Butterfly boosters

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Courtesy photos Rathdrum has become the first city in the state to receive the Monarch City USA designation from a nonprofit started in Maple Valley, Wash., in 2015 to help the butterfly population recover. Plants that encourage butterflies to stop will be planted in the community garden next to the Parks Department this spring. A sign will also be erected near a city entrance.


Staff Writer

RATHDRUM — Monarch butterflies will soon be more apt to land in Rathdrum on their journeys for food thanks to the city becoming the first in the state to receive the Monarch City USA designation.

Monarch cities encourage and plant milkweed and nectar plants within their boundaries to help the monarch population recover. They may also host monarch festivals or awareness events. A small Monarch City sign with the iconic orange and black butterfly will soon be posted at a city entrance.

"The mayor (Vic Holmes) remembers the time when the monarch came through here, but it doesn't anymore," said Leon Duce, city administrator. "He asked the Parks Department to look into this and, when the city council heard about this, it felt that it would be a good thing for the city to do."

Nearly a billion monarch butterflies have vanished since 1990, according to data released by the U.S. Fish and Wildlife Service in February 2015. They rely on the milkweed plants and nectar plants for their food and home. Such plants are decreasing across the country.

Monarch City USA is a nonprofit created in 2015 in Maple Valley, Wash., to coordinate with other organizations to help the monarchs recover. Eleven cities, villages and schools in eight states have become members. A lifetime membership costs $50.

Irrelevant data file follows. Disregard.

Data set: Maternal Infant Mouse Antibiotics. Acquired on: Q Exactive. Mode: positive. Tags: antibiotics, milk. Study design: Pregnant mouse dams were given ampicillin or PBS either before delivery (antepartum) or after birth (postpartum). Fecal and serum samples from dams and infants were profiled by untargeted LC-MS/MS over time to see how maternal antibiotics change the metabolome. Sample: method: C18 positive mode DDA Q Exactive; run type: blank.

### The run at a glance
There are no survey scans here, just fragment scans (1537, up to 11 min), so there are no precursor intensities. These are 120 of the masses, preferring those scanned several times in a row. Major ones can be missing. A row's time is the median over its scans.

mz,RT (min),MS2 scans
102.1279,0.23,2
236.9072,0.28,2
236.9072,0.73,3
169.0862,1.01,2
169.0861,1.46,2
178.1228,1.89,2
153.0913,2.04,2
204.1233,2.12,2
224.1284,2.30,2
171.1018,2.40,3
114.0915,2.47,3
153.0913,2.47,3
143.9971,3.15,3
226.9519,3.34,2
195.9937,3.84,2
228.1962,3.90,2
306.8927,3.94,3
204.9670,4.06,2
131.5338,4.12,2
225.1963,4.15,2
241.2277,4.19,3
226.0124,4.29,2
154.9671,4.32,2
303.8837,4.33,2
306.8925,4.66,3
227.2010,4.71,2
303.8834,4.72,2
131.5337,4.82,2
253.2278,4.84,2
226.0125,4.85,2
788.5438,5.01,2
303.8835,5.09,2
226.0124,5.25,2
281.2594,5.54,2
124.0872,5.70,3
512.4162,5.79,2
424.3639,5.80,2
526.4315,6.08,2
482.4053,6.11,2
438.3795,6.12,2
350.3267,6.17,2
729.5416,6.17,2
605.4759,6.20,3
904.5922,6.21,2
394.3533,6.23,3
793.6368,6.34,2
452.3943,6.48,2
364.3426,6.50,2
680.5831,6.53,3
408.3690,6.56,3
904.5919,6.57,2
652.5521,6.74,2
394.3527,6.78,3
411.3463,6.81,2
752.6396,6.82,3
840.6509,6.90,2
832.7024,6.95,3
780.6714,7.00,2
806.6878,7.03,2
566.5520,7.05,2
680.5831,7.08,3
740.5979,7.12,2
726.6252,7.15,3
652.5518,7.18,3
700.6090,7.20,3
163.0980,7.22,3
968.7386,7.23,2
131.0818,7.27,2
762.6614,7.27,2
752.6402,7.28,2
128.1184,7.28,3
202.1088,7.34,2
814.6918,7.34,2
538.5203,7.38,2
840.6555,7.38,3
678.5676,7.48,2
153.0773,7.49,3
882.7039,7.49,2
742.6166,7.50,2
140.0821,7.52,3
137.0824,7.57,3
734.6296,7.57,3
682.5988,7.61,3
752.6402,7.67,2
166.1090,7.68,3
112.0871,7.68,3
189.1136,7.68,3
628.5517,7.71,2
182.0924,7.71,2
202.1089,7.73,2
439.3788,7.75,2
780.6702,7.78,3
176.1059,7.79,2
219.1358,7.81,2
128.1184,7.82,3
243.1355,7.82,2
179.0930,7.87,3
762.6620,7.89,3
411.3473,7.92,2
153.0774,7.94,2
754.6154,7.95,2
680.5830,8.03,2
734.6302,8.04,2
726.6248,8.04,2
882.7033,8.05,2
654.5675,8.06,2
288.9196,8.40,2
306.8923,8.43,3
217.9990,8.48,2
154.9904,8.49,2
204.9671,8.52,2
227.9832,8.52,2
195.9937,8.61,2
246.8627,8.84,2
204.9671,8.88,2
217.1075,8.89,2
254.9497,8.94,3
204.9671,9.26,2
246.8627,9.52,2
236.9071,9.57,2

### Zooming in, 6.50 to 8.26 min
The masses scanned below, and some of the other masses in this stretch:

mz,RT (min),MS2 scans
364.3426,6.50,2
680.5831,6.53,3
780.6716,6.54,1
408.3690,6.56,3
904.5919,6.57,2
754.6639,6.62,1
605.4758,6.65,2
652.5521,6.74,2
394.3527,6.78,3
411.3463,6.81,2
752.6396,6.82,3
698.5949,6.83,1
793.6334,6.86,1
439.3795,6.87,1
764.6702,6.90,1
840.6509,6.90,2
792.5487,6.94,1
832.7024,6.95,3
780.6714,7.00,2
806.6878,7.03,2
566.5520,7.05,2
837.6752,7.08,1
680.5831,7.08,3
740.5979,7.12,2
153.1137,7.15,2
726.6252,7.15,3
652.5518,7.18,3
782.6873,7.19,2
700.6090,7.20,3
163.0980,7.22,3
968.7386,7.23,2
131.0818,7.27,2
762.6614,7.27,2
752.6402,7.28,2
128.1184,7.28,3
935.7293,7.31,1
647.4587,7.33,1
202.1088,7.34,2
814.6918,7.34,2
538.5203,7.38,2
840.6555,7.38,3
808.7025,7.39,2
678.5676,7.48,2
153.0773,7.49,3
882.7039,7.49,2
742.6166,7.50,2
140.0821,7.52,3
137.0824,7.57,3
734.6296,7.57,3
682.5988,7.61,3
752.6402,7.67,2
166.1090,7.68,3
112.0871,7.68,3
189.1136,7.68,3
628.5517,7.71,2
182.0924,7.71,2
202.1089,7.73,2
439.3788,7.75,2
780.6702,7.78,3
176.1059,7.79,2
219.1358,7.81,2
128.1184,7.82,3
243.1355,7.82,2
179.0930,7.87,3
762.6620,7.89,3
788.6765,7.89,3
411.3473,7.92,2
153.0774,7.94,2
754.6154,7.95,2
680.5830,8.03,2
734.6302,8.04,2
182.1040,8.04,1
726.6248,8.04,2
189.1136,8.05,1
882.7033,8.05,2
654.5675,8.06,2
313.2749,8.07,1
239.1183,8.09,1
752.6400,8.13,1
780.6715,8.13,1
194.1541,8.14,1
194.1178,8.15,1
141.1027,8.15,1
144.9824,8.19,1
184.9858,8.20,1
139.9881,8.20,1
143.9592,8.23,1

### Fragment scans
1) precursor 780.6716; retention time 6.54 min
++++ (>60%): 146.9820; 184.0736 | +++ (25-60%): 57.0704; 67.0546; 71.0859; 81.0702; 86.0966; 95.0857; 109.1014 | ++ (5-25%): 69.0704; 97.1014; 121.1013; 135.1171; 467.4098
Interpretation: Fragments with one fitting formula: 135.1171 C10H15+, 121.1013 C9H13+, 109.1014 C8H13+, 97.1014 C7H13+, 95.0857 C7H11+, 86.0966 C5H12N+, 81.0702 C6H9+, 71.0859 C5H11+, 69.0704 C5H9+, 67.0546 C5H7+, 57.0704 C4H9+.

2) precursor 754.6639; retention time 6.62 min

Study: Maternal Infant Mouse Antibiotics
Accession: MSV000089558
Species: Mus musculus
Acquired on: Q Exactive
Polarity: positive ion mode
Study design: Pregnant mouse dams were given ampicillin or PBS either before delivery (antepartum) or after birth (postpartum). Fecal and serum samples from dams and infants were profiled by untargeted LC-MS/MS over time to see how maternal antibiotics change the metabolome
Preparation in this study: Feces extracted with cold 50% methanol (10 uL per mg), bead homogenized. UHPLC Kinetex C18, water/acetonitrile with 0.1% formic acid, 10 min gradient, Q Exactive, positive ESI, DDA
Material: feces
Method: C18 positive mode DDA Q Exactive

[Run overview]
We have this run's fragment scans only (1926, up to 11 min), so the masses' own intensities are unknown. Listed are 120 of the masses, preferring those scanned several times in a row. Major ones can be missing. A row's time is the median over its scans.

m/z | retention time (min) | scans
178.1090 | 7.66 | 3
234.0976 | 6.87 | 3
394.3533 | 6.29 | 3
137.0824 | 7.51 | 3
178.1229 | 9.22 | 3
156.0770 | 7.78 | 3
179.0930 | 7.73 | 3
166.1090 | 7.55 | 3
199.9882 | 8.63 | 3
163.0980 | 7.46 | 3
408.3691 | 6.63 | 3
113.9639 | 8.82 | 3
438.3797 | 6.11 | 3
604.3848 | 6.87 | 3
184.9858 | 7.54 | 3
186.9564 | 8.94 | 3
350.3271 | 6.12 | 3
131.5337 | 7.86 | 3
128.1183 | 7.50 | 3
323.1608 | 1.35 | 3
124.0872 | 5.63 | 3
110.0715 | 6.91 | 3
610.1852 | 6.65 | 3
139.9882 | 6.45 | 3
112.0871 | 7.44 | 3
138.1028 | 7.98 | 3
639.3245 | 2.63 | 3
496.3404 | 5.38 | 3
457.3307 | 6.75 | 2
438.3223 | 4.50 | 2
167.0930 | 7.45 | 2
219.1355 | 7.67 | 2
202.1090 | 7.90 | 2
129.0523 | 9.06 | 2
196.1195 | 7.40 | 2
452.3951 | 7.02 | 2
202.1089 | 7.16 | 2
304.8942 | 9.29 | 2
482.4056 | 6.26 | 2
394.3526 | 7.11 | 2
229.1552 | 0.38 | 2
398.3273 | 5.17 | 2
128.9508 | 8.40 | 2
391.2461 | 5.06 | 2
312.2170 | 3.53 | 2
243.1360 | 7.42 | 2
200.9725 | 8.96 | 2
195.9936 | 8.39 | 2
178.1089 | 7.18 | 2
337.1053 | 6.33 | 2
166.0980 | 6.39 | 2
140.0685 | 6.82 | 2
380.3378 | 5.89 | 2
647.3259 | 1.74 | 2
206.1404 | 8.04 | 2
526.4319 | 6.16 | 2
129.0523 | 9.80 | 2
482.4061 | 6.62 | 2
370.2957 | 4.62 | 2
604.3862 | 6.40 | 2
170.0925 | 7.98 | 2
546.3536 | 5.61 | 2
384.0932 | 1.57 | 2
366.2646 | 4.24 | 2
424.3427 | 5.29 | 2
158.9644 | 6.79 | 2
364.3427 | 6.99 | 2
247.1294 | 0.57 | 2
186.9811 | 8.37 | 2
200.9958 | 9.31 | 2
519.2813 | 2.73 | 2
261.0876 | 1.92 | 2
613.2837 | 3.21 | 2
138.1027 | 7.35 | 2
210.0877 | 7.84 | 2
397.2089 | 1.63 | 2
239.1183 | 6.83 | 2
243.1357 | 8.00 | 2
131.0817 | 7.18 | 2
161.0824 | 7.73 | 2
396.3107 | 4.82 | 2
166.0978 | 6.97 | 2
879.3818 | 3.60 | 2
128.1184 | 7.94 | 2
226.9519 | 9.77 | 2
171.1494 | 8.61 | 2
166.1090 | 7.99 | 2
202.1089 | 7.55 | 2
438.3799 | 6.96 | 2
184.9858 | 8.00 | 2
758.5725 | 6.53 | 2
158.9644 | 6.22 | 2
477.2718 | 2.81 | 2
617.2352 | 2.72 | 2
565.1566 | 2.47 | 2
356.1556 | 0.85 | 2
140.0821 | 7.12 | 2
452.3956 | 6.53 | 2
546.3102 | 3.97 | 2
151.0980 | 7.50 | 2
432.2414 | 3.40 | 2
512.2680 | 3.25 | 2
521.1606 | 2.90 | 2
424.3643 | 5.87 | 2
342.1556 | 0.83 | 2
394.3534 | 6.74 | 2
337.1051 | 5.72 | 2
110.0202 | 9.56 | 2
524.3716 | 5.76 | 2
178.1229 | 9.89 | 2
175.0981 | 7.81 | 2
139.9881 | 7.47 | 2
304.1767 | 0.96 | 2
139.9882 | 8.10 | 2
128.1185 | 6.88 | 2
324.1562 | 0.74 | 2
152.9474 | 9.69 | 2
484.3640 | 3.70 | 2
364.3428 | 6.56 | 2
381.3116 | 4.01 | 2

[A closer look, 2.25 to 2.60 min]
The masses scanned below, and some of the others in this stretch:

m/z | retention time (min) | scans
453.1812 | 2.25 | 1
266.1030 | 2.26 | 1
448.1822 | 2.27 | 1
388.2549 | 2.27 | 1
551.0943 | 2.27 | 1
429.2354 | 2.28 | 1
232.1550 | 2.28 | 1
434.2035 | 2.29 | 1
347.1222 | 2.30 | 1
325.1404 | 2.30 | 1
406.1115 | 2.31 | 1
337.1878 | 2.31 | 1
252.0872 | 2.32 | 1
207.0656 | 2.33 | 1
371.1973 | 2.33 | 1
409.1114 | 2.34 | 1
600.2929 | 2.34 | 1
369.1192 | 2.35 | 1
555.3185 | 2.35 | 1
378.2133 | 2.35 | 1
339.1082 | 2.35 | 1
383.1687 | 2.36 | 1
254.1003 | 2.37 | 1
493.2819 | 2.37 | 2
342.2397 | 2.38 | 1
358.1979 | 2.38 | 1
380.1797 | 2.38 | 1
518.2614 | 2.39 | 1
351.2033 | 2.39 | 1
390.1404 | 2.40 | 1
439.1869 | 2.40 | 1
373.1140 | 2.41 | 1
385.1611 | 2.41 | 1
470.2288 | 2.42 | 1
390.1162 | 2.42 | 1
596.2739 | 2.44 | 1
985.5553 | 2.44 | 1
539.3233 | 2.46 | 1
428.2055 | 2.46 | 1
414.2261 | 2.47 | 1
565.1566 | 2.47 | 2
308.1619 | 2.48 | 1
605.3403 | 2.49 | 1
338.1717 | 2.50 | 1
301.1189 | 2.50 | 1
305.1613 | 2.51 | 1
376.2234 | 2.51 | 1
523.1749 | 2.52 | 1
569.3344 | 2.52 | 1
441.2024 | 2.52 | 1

Duce said the first question Rathdrum wanted answered before signing on was whether milkweed is a noxious weed.

"We didn't want to be spreading weeds, but it turns out that there are a lot of flowering plants under the milkweed category," he said. "Nobody wants to start spreading weeds. We want to plant plants that are flowering and makes the community look better."

Although the name implies that the plants are weed, milkweeds are a diverse group of native wildflowers that are not listed as noxious in any state.

Duce said the Parks Department is coordinating with the volunteers of the adjacent community garden on organizing a spring planting of milkweeds at the site and exploring other ideas.

However, don't necessarily expect a cluster of monarchs to land in Rathdrum this year, Duce said.

"Monarchs don't have a road map of where the food is located so it may take a couple years before they find their way to Rathdrum as they migrate to discover their food sources," he said.

The western population of monarchs often migrate to southern California, but has been found overwintering in Mexico as well.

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